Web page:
The cover of "Good Good Man" features Vance sitting with childhood photos of himself along with a photo of his father. 

"That was my dad just as he was inducted into World War Two. I was focused on my legacy with that man in the Army uniform. It's complicated as a lot of things can be with our dads and moms and whoever our guardians were. When I questioned in that song the goodness of the 'Good Good Man', he came to mind because of the peace I've had to learn to make, with what was ostensibly a pretty humourous and yet violent man at the same time." 

The effects of armed conflict have been felt by its participants for many years, whether it was called "shellshock", PTSD or whether it's talked about at all. 

"It was a different world, particularly for African American people", he says. "It was a compoundedly different set of circumstances because of the 'double battle' as it were. My father spent a good portion of the Army years in jail and I always questioned him as to why. He said, 'Ah, I'll tell you one day I just don't feel comfortable talking about it now' and he died before he could tell me. But he was also very adamant he knew firsthand the water out of the 'White' water fountain didn't taste any different from the water out of the 'Black' water fountain. (laughs) So I was kind of putting these things together and realizing this guy was a real rabble-rouser! He didn't stand for any 'manure' as it were from anybody in authority, and that was my dad." 

The struggle against social injustice continues as we all know for people of colour in North America. The hope is that some real change will finally be achieved. 

"There's definitely an awakening and I think it's time", says Vance. "I think the people I would argue the most with are the ones that would say, 'the thing people are angry about has been fixed and doesn't exist anymore'. But I've been pulled over far more that you Jan, I'm sure. I've been snatched off airplanes for reading books about aviation that I'm sure other people would not have been. It's still out there. Both of our countries have ben settled on the backs of indigenous or people of colour. That is something we need to reconcile with. It's only been a couple of generations of grandmothers, that remember the other grandmother that knows slavery. That's still something we're still reconciling with. I think the (current) wake up call is appropriate. People are angry and we're just starting the conversation. So do I have hope? I do. I have big hope because I have White allies and people that would protect me without question. They would never ask why I needed what I asked for, and they happen to be people of all colours. But at the same time, it is a large 'umbrella' question to ask, 'How did we get here and how do we make the lives of people that are Brown, better?'"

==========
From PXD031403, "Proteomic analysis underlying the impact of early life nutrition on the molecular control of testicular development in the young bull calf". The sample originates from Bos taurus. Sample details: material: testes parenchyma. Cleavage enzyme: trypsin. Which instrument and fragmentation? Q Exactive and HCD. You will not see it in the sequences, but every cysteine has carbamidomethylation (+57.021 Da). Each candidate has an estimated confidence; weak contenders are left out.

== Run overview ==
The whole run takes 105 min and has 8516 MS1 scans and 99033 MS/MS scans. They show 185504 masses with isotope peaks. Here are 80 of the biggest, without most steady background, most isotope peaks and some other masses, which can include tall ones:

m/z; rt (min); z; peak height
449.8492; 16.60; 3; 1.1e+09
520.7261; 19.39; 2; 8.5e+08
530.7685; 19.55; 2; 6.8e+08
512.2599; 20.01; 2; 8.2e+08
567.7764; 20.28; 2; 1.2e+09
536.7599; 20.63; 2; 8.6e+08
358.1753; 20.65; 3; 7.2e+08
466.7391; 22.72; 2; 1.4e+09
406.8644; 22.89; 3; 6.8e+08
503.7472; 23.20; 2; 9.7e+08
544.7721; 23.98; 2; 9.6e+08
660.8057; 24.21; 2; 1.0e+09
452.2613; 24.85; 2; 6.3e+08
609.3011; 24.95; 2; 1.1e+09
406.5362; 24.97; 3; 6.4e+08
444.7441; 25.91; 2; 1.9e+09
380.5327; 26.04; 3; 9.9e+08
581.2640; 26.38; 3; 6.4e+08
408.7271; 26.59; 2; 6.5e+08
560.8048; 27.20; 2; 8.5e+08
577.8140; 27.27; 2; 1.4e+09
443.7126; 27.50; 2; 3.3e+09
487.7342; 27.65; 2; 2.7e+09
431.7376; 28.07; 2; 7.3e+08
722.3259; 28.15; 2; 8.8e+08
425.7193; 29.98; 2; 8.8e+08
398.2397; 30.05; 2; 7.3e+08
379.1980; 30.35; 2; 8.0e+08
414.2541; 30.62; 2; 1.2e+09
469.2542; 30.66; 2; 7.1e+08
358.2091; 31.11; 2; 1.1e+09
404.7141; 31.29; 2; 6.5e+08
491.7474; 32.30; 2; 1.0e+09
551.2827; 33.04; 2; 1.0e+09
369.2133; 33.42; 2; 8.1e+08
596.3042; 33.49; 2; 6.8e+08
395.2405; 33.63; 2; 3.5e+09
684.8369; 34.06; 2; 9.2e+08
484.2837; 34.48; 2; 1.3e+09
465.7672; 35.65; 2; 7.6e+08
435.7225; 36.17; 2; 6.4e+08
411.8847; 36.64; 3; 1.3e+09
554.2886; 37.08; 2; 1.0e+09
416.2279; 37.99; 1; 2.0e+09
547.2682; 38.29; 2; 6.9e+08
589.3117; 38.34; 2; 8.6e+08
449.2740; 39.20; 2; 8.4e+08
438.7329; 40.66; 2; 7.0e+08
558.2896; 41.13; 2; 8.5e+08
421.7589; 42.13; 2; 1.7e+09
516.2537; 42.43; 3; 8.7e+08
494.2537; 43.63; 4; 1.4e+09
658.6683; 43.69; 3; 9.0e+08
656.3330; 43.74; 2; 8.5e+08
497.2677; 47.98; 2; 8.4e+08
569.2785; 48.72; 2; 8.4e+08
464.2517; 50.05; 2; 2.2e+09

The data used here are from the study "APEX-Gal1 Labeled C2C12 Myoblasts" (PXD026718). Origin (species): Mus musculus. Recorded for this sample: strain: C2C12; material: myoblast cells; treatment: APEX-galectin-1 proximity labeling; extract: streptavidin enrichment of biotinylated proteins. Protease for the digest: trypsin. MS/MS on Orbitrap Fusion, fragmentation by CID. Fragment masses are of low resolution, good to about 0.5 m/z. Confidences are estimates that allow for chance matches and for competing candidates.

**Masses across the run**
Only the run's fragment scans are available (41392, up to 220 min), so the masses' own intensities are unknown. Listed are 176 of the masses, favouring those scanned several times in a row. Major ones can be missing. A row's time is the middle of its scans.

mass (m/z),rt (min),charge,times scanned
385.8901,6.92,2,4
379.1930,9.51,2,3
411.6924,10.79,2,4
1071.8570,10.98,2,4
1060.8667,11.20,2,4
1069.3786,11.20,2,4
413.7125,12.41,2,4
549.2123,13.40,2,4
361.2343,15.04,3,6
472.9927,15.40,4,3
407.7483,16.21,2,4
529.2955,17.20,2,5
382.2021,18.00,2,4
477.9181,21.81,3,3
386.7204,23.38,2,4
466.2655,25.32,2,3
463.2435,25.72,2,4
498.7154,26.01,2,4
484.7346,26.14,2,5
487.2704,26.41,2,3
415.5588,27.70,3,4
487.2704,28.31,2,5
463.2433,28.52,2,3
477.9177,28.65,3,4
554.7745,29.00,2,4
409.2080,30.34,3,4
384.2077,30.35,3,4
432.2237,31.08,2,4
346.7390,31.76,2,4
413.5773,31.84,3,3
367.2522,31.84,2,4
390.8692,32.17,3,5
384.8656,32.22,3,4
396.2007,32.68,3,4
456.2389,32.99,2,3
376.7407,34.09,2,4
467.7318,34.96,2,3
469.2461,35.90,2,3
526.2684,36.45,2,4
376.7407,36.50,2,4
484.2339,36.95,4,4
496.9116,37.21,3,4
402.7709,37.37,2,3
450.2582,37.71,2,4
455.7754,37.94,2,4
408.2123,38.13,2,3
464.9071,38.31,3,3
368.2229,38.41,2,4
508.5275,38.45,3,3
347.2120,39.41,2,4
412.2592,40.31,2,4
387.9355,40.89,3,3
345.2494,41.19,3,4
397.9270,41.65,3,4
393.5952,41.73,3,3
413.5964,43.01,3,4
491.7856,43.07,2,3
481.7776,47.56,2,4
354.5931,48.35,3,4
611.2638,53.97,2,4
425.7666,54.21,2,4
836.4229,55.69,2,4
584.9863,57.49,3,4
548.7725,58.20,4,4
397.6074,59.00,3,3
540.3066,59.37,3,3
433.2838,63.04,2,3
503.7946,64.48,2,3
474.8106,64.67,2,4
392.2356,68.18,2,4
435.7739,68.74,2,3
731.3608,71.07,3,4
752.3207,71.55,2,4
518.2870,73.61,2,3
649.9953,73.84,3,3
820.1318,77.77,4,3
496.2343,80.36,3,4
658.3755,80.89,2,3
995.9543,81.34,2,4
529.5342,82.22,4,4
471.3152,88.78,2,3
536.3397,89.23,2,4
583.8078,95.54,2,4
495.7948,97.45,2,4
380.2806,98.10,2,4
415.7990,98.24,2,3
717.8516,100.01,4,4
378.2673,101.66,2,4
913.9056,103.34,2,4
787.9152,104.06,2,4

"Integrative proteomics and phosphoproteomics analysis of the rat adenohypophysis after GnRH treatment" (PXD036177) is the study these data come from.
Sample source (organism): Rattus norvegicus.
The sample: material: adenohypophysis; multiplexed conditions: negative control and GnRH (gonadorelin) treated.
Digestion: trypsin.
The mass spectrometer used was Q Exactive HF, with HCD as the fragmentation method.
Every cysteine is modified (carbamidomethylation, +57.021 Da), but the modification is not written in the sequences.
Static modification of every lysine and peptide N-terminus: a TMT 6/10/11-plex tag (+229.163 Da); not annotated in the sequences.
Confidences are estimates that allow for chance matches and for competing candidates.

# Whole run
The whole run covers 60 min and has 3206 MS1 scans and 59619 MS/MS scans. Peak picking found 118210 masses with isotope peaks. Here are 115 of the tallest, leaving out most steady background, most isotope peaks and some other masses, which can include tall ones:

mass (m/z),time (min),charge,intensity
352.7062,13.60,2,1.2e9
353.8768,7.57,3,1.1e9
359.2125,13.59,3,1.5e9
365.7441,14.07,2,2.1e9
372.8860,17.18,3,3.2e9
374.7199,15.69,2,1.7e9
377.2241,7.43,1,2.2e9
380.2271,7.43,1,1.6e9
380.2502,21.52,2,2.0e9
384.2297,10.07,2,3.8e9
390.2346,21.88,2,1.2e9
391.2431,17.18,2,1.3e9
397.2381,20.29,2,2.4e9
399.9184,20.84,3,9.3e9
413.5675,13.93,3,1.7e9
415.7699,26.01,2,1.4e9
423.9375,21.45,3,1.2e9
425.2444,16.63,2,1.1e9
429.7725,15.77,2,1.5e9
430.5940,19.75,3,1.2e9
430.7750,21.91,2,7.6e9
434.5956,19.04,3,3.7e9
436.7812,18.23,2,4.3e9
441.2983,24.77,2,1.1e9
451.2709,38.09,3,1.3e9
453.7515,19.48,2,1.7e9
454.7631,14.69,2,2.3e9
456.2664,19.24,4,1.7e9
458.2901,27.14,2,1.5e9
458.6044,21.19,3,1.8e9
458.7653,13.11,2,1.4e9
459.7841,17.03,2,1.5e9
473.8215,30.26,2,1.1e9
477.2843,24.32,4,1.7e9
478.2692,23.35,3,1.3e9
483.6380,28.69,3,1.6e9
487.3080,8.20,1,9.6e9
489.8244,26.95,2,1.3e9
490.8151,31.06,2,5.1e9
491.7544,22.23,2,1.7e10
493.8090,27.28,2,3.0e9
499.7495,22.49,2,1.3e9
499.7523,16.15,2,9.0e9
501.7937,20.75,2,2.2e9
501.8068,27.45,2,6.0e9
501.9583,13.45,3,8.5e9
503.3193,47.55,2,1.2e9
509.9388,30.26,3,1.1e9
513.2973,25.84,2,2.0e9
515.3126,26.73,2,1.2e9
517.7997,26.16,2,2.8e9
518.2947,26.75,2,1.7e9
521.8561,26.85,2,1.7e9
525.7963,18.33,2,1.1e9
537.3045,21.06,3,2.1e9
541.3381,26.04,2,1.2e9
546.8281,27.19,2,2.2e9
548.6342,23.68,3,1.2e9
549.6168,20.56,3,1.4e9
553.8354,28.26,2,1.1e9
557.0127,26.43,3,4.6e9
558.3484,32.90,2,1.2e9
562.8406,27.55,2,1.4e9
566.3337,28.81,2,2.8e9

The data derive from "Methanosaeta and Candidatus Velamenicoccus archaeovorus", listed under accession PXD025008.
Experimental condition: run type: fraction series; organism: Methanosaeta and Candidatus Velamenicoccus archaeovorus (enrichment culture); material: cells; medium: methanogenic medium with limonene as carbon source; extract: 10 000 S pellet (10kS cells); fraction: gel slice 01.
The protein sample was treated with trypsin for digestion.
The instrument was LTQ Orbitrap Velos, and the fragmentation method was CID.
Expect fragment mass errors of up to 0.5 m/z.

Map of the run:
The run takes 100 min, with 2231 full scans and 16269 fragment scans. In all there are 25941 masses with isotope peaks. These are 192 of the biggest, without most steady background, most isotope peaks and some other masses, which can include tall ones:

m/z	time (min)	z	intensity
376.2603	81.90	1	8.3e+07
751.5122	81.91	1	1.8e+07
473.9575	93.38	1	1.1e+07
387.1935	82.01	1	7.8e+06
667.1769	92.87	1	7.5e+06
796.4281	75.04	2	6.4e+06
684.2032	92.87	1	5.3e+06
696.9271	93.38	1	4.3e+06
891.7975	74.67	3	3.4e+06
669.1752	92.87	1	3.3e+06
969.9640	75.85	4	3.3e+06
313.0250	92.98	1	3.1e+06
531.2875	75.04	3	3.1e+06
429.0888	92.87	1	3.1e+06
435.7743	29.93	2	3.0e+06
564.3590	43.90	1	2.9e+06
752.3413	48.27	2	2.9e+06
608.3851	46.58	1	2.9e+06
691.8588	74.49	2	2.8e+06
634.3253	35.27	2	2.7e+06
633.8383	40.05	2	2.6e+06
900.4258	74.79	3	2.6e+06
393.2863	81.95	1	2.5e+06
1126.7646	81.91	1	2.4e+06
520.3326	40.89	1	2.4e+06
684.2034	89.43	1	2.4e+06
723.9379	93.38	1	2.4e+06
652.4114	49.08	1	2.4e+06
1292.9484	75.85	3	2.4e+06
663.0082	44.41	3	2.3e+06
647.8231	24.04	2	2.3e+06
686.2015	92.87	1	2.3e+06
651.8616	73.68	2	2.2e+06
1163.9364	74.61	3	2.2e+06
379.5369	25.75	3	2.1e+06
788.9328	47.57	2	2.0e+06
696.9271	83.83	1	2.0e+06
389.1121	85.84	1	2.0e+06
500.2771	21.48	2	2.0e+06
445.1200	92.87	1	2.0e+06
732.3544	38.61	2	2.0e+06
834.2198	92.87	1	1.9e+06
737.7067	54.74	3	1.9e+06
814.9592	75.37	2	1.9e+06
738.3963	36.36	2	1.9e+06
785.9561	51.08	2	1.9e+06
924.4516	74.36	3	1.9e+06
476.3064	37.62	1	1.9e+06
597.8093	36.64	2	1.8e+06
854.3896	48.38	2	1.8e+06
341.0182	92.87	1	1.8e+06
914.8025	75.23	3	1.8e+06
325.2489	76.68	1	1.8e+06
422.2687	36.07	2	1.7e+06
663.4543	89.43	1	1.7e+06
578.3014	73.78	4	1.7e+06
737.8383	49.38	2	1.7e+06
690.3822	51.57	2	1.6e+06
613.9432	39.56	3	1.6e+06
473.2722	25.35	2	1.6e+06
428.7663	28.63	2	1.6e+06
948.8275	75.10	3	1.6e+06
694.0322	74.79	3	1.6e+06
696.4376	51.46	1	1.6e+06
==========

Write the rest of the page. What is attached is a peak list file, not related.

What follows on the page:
For more on Vance Gilbert, his album "Good Good Man" and "Vance Gilbert's Monday Night Acoustic Pajama Party", go to